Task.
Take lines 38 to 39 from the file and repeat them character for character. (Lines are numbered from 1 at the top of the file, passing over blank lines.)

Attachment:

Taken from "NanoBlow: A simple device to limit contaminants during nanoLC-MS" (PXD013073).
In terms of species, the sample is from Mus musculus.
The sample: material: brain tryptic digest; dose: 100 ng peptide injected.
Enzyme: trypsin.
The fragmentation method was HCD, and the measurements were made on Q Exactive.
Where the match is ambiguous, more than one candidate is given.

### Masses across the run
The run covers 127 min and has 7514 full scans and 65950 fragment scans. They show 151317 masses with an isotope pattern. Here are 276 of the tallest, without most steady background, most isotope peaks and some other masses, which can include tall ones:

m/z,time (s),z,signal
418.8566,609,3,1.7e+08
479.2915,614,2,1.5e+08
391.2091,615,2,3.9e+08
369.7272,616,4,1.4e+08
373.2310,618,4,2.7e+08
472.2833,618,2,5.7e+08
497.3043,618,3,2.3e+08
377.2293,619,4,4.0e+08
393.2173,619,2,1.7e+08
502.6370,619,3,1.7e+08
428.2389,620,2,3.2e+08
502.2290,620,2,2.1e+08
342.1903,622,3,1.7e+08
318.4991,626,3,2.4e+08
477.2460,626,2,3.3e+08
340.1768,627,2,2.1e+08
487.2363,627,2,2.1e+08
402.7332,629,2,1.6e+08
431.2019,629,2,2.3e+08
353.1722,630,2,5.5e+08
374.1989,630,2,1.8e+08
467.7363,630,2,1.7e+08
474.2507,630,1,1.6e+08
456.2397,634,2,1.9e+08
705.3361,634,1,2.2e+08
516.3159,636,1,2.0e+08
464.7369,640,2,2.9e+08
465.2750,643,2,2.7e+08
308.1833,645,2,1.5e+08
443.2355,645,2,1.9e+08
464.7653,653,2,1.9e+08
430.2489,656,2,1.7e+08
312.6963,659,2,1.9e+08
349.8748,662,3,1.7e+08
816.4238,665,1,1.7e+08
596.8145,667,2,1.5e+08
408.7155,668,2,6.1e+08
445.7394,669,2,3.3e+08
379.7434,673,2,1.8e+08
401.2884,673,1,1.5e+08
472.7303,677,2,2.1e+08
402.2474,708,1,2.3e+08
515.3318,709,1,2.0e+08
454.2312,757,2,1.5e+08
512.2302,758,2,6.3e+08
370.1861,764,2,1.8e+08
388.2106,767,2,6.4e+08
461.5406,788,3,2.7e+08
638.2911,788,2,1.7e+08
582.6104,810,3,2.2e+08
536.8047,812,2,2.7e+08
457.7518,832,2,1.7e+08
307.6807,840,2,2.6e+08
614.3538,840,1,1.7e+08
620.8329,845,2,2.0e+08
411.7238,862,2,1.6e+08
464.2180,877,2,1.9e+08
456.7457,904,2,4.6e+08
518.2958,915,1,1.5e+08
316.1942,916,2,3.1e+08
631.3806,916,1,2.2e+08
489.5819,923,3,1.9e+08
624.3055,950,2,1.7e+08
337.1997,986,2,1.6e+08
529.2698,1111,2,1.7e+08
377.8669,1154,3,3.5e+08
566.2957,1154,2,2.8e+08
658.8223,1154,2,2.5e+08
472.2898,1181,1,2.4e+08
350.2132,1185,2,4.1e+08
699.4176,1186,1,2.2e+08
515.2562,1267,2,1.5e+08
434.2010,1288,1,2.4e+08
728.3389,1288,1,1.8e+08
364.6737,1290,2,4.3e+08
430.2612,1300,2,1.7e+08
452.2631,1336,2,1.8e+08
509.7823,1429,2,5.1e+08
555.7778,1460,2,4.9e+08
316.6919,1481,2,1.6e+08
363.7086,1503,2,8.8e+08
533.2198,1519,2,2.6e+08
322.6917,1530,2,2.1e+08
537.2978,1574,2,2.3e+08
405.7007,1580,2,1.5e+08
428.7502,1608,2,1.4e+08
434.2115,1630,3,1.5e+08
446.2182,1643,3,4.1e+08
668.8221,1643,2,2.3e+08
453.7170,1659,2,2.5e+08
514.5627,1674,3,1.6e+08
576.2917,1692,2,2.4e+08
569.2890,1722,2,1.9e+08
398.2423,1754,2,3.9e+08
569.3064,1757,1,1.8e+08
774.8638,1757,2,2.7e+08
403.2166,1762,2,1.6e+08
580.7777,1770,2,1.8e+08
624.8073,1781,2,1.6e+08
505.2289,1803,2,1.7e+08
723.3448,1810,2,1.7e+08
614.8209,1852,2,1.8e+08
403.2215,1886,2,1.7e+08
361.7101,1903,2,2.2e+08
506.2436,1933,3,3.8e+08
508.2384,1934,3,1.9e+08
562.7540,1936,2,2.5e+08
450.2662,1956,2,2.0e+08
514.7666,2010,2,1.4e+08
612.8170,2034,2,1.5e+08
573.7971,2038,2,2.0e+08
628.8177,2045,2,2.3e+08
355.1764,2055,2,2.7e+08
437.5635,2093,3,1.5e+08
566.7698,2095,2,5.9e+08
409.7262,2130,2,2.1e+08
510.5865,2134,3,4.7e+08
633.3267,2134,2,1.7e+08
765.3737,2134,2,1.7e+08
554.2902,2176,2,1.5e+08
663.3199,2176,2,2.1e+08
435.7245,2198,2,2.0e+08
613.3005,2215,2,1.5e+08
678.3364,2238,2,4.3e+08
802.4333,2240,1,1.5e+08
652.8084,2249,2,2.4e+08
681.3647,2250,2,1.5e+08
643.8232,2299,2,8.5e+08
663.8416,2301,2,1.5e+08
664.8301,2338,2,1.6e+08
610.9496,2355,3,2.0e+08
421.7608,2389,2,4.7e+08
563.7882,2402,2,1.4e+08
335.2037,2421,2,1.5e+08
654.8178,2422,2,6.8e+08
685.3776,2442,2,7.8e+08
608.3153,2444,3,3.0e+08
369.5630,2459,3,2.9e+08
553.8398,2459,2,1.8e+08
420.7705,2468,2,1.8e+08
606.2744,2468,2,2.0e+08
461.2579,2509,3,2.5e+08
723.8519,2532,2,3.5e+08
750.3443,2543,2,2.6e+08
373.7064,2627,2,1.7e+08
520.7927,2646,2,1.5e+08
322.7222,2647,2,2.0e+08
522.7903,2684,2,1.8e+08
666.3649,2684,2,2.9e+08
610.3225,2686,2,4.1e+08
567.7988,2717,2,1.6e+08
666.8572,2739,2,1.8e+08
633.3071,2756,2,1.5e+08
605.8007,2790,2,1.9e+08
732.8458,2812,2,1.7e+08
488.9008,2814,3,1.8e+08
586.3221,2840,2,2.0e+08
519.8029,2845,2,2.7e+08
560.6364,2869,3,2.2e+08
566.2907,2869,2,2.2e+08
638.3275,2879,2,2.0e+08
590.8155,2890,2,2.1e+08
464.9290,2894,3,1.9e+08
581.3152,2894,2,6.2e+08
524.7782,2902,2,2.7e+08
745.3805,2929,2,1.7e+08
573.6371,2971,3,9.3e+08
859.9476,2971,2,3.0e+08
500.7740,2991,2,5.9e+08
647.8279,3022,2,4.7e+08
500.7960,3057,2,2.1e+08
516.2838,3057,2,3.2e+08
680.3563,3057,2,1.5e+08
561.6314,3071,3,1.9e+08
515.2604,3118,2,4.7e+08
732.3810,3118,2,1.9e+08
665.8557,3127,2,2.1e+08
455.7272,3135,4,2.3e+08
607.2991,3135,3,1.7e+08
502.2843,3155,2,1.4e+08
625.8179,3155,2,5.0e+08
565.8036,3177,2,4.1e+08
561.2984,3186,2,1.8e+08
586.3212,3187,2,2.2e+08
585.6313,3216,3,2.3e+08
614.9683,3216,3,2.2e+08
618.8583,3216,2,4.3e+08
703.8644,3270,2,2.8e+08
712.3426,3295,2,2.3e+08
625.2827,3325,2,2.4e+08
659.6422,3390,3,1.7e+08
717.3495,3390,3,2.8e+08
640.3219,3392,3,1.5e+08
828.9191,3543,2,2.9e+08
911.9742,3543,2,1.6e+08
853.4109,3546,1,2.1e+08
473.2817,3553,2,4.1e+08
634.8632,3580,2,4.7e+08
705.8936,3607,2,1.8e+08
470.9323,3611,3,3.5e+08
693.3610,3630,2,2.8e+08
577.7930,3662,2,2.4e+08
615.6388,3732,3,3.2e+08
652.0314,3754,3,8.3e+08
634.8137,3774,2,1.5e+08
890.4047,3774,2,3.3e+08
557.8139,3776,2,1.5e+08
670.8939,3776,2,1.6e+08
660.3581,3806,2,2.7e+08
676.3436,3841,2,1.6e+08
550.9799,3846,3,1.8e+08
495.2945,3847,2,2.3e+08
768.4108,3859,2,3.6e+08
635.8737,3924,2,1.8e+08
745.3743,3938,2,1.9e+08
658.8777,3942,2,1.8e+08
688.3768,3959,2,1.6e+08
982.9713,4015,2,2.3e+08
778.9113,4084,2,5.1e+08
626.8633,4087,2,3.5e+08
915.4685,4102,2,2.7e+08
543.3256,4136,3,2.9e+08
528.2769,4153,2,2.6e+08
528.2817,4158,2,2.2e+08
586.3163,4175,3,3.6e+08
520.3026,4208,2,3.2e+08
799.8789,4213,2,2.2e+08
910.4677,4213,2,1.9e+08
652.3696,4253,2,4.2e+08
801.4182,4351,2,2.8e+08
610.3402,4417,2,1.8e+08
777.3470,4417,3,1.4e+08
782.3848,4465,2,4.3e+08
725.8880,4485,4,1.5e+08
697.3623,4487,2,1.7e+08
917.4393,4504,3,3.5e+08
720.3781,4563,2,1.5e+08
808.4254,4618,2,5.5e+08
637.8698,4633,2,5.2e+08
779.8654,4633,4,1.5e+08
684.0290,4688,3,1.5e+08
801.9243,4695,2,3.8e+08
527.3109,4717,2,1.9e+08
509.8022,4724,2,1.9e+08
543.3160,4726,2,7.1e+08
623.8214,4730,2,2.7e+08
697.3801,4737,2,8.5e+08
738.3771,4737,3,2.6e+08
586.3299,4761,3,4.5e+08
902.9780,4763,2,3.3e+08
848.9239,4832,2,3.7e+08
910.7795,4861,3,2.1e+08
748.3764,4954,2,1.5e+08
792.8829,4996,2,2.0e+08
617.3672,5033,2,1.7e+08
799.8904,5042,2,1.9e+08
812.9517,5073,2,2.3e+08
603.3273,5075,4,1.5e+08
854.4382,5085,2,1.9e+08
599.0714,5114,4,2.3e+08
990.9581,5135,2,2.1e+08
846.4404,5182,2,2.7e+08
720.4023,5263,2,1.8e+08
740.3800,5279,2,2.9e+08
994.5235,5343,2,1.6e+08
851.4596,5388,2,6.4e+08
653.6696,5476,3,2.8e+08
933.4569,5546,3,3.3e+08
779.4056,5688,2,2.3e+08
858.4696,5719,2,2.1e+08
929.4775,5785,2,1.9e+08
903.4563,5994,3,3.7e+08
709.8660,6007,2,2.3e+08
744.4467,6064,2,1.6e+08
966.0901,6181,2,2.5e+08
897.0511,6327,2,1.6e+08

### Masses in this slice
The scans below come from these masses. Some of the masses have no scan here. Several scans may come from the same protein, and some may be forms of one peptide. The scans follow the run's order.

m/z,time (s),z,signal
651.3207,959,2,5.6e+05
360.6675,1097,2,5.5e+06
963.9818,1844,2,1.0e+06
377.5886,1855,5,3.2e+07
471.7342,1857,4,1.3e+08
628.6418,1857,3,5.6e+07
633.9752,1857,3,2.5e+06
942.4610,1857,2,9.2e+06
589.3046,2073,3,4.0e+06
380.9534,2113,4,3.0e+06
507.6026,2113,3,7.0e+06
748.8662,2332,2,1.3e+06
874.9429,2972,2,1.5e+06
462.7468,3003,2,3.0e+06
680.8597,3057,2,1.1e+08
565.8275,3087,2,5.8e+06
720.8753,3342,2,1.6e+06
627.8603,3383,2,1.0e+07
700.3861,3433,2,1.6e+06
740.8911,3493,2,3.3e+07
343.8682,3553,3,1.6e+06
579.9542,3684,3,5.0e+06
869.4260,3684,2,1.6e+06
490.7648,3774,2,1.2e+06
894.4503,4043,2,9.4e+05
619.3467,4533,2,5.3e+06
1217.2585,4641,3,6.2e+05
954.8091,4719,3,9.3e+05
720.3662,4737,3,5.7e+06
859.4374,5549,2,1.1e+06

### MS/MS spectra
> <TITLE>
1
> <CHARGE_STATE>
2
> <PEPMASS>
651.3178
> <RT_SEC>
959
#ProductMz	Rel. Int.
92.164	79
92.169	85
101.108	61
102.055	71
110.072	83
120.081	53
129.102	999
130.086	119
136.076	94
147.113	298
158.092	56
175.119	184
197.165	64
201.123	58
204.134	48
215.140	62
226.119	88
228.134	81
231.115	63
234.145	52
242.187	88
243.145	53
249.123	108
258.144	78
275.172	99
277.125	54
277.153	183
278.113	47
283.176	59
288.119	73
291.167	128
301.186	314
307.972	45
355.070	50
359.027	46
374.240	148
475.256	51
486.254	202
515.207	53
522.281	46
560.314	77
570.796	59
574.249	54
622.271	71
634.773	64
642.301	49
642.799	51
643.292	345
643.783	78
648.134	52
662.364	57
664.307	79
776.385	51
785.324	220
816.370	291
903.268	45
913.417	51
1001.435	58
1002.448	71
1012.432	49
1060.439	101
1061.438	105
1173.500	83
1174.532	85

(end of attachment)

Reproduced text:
308.1833,645,2,1.5e+08
443.2355,645,2,1.9e+08